Our society has come a long way in terms of gender equality. We used to live in a country where it was the norm for women to not have a say in many different areas of their lives, especially in the workplace. While it is true that we have made visible progress, that does not mean that there are no longer issues based on gender discrimination. In fact, gender-based discrimination is still a serious problem in many different workplaces.
What Is Workplace Gender Discrimination?
It is important to have an understanding of what exactly constitutes gender discrimination in the workplace. Essentially, gender discrimination in the workplace is when an employee is mistreated based on their sex, gender, or sexual orientation. Sometimes there are other components that intersect with gender discrimination in the workplace, such as race or age. These employees may face additional discrimination or mistreatment from their employers.
What Are Current Examples Of Gender Discrimination?
Now that we have reviewed what gender discrimination is, it is important to know how this occurs in the workplace today. According to the Pew Research Center, four in ten women in the United States still experience workplace discrimination, and this is how it may occur:
Refusal To Hire
An employer may refuse to hire individuals of a certain gender or sexual orientation altogether. They may also choose to only give these individuals certain positions and deny them to others.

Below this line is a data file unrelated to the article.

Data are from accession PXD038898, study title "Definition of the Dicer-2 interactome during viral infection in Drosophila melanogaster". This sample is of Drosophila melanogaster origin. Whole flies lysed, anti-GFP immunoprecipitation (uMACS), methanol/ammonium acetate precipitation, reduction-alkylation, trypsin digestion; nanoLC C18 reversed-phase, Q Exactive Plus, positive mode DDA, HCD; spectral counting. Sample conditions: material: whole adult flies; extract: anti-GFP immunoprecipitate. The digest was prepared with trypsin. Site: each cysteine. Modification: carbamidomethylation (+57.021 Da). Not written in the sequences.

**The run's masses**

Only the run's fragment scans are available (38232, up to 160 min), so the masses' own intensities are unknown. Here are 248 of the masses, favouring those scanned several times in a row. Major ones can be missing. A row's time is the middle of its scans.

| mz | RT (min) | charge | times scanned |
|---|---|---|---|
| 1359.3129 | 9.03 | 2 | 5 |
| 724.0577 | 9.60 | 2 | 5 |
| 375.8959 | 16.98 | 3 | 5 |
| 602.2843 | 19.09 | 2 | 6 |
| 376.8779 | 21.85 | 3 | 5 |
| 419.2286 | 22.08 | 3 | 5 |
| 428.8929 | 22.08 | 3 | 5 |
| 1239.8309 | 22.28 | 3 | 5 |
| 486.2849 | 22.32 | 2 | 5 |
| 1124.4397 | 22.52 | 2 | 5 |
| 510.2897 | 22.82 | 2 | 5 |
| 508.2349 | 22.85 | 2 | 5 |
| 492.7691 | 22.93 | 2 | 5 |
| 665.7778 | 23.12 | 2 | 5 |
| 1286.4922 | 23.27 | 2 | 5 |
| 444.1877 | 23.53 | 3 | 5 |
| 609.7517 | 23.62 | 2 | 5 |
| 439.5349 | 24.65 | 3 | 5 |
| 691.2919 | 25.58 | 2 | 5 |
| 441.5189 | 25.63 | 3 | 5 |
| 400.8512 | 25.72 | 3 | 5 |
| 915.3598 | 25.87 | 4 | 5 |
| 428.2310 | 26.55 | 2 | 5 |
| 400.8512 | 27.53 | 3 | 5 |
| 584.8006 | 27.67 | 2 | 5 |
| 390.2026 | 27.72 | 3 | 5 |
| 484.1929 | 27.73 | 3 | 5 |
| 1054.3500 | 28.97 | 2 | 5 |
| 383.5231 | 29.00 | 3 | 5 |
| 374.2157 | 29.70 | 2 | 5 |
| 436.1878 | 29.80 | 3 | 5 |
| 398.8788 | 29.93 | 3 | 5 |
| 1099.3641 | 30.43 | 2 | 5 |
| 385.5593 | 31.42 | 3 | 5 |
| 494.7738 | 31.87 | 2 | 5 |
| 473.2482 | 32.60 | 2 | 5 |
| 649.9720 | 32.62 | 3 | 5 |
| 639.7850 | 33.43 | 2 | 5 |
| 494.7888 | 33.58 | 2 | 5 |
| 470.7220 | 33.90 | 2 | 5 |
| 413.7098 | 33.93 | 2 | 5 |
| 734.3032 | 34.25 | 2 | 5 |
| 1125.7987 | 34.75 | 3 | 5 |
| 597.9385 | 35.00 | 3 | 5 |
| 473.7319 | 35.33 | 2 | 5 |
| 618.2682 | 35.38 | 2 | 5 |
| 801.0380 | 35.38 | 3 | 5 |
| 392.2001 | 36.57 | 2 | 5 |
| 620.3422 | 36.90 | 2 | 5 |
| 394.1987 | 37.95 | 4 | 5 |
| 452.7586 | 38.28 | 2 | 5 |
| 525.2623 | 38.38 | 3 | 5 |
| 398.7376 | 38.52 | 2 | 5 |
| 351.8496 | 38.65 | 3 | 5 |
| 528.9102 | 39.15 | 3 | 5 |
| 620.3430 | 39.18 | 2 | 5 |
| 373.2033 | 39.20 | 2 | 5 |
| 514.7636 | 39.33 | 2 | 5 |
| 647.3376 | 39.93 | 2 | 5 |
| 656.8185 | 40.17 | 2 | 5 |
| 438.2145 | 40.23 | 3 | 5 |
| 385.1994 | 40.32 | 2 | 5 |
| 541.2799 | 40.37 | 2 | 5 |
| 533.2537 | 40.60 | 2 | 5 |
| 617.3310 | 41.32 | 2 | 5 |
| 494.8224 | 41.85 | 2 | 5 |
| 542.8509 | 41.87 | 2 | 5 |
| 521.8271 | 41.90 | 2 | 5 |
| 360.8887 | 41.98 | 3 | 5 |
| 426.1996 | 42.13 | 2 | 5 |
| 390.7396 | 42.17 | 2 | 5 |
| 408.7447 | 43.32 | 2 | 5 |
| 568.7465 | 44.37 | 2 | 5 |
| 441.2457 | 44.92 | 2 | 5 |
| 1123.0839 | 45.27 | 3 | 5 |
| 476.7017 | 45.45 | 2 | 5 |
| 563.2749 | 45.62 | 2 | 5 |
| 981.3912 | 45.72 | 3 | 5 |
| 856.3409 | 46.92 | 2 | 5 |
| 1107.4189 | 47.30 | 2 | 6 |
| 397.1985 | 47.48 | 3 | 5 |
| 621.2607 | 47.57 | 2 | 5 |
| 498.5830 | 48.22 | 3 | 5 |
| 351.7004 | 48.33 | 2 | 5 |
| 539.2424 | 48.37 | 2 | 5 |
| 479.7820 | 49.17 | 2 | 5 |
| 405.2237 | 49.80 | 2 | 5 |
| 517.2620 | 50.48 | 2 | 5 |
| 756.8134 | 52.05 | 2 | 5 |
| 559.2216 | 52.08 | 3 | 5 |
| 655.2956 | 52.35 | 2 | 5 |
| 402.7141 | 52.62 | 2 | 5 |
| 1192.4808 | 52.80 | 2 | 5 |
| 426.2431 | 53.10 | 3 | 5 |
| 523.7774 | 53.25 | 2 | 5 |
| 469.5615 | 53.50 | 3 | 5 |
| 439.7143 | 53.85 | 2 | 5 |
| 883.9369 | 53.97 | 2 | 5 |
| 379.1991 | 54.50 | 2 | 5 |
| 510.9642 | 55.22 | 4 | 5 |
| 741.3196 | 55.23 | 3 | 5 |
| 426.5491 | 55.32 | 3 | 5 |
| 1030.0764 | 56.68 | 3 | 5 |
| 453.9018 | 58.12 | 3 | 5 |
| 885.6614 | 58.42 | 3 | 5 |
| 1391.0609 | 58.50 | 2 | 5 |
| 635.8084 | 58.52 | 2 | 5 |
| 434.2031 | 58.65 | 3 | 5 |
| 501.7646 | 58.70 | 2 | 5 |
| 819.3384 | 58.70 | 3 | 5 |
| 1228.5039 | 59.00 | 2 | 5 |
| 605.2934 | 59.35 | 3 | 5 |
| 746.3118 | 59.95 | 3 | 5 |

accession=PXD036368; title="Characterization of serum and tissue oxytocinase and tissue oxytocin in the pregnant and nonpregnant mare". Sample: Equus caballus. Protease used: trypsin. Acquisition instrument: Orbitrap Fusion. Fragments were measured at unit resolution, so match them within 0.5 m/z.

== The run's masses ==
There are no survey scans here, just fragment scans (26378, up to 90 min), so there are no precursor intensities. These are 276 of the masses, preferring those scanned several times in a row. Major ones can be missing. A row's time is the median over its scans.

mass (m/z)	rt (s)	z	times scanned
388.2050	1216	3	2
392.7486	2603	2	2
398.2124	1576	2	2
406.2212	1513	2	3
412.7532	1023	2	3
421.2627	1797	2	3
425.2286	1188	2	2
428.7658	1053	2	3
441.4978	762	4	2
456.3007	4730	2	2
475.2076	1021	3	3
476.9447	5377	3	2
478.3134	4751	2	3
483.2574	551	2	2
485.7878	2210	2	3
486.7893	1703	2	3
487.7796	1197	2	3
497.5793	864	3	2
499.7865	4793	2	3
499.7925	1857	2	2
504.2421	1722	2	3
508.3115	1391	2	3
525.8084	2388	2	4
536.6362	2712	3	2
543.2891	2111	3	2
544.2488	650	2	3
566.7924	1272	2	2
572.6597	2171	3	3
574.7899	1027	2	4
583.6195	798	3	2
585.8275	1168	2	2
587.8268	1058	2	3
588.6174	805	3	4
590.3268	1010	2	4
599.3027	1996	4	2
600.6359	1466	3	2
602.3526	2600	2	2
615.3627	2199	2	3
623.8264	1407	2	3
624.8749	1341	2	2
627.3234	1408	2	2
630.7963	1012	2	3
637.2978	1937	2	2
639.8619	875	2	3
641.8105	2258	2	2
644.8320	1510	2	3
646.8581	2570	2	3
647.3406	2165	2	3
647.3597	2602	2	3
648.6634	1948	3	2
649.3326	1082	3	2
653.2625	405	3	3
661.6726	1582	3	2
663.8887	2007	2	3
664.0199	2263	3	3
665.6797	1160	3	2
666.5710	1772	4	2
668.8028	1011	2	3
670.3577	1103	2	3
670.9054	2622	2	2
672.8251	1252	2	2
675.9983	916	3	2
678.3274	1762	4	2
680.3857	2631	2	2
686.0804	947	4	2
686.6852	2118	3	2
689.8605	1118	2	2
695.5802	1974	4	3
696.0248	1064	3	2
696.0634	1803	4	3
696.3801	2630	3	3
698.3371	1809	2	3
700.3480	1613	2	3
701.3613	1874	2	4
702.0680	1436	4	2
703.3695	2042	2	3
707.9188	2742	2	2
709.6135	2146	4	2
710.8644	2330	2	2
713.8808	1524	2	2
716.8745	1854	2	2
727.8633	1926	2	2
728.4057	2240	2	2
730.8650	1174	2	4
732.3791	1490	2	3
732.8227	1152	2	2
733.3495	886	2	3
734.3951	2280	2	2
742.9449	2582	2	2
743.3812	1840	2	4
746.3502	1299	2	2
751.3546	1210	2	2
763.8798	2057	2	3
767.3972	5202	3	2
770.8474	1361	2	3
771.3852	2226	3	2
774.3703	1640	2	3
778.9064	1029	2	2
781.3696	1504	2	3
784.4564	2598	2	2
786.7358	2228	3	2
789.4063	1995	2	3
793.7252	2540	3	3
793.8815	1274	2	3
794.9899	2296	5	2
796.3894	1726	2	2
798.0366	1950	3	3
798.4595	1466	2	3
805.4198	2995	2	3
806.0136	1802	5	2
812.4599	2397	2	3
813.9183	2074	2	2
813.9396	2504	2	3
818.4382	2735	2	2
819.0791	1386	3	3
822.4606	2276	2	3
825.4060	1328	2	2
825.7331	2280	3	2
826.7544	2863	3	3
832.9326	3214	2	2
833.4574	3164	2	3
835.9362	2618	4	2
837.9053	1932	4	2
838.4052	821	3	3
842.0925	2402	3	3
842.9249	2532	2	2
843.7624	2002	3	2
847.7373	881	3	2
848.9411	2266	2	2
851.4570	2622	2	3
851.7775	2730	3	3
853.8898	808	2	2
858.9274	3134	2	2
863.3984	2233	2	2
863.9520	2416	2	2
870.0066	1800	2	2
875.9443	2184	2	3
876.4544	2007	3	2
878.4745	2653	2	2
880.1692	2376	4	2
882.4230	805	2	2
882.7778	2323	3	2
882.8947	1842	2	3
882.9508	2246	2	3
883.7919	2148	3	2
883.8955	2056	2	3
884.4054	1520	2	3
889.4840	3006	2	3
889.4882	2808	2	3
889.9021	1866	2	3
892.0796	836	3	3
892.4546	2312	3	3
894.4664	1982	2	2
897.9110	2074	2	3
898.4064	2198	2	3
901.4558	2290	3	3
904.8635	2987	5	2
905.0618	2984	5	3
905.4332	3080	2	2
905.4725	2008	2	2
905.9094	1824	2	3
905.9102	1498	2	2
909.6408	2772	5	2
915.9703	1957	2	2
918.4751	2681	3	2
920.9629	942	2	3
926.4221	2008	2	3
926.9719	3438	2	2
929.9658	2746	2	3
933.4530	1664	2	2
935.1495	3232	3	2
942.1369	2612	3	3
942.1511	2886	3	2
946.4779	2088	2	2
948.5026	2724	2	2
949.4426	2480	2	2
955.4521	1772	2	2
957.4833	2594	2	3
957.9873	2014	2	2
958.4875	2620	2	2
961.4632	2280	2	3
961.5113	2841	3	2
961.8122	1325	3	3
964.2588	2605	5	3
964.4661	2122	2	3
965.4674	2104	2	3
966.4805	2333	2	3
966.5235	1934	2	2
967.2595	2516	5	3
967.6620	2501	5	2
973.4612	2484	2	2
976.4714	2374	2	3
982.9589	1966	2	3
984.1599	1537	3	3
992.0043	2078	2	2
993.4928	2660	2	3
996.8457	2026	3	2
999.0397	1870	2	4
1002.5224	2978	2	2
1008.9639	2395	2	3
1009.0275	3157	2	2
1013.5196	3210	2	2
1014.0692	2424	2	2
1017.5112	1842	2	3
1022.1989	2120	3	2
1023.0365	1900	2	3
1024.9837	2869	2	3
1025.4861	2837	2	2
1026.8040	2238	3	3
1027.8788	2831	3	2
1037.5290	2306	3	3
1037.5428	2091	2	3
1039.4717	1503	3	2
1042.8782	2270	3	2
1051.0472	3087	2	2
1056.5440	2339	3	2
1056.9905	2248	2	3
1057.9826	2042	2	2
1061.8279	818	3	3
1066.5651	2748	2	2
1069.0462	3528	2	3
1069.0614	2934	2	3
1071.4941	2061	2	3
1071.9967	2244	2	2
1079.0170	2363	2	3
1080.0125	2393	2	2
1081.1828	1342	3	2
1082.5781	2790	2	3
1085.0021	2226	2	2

Another type of discrimination is holding employees of a certain gender or sexuality to different standards than their colleagues. For example, a woman may face harsher critiques than her male counterparts if they act in more “masculine” ways.
Perhaps one of the more commonly known forms of gender discrimination is pay gaps between genders or sexualities in a workplace. Sometimes, a less qualified individual will apply and get the same position and receive higher pay, while a more qualified person of a certain gender will receive less pay. In a similar vein, individuals may also be denied raises and promotions based on their gender or sexual orientation.
Another form of discrimination that individuals may face is general mistreatment from their employer or colleagues. For example, a colleague may make unwanted advances, comments, or even harass an individual based on their gender identity.
What To Do Next?
If you have experienced gender discrimination in the workplace, it is vital to take action. While it is true that not all discrimination is intentional or obvious to others, you can still take appropriate action against your employer. The team at is ready to review your case and take the best next steps.
Gender discrimination is a serious issue. If you are experiencing this, contact the team at Michel | King today for a consultation.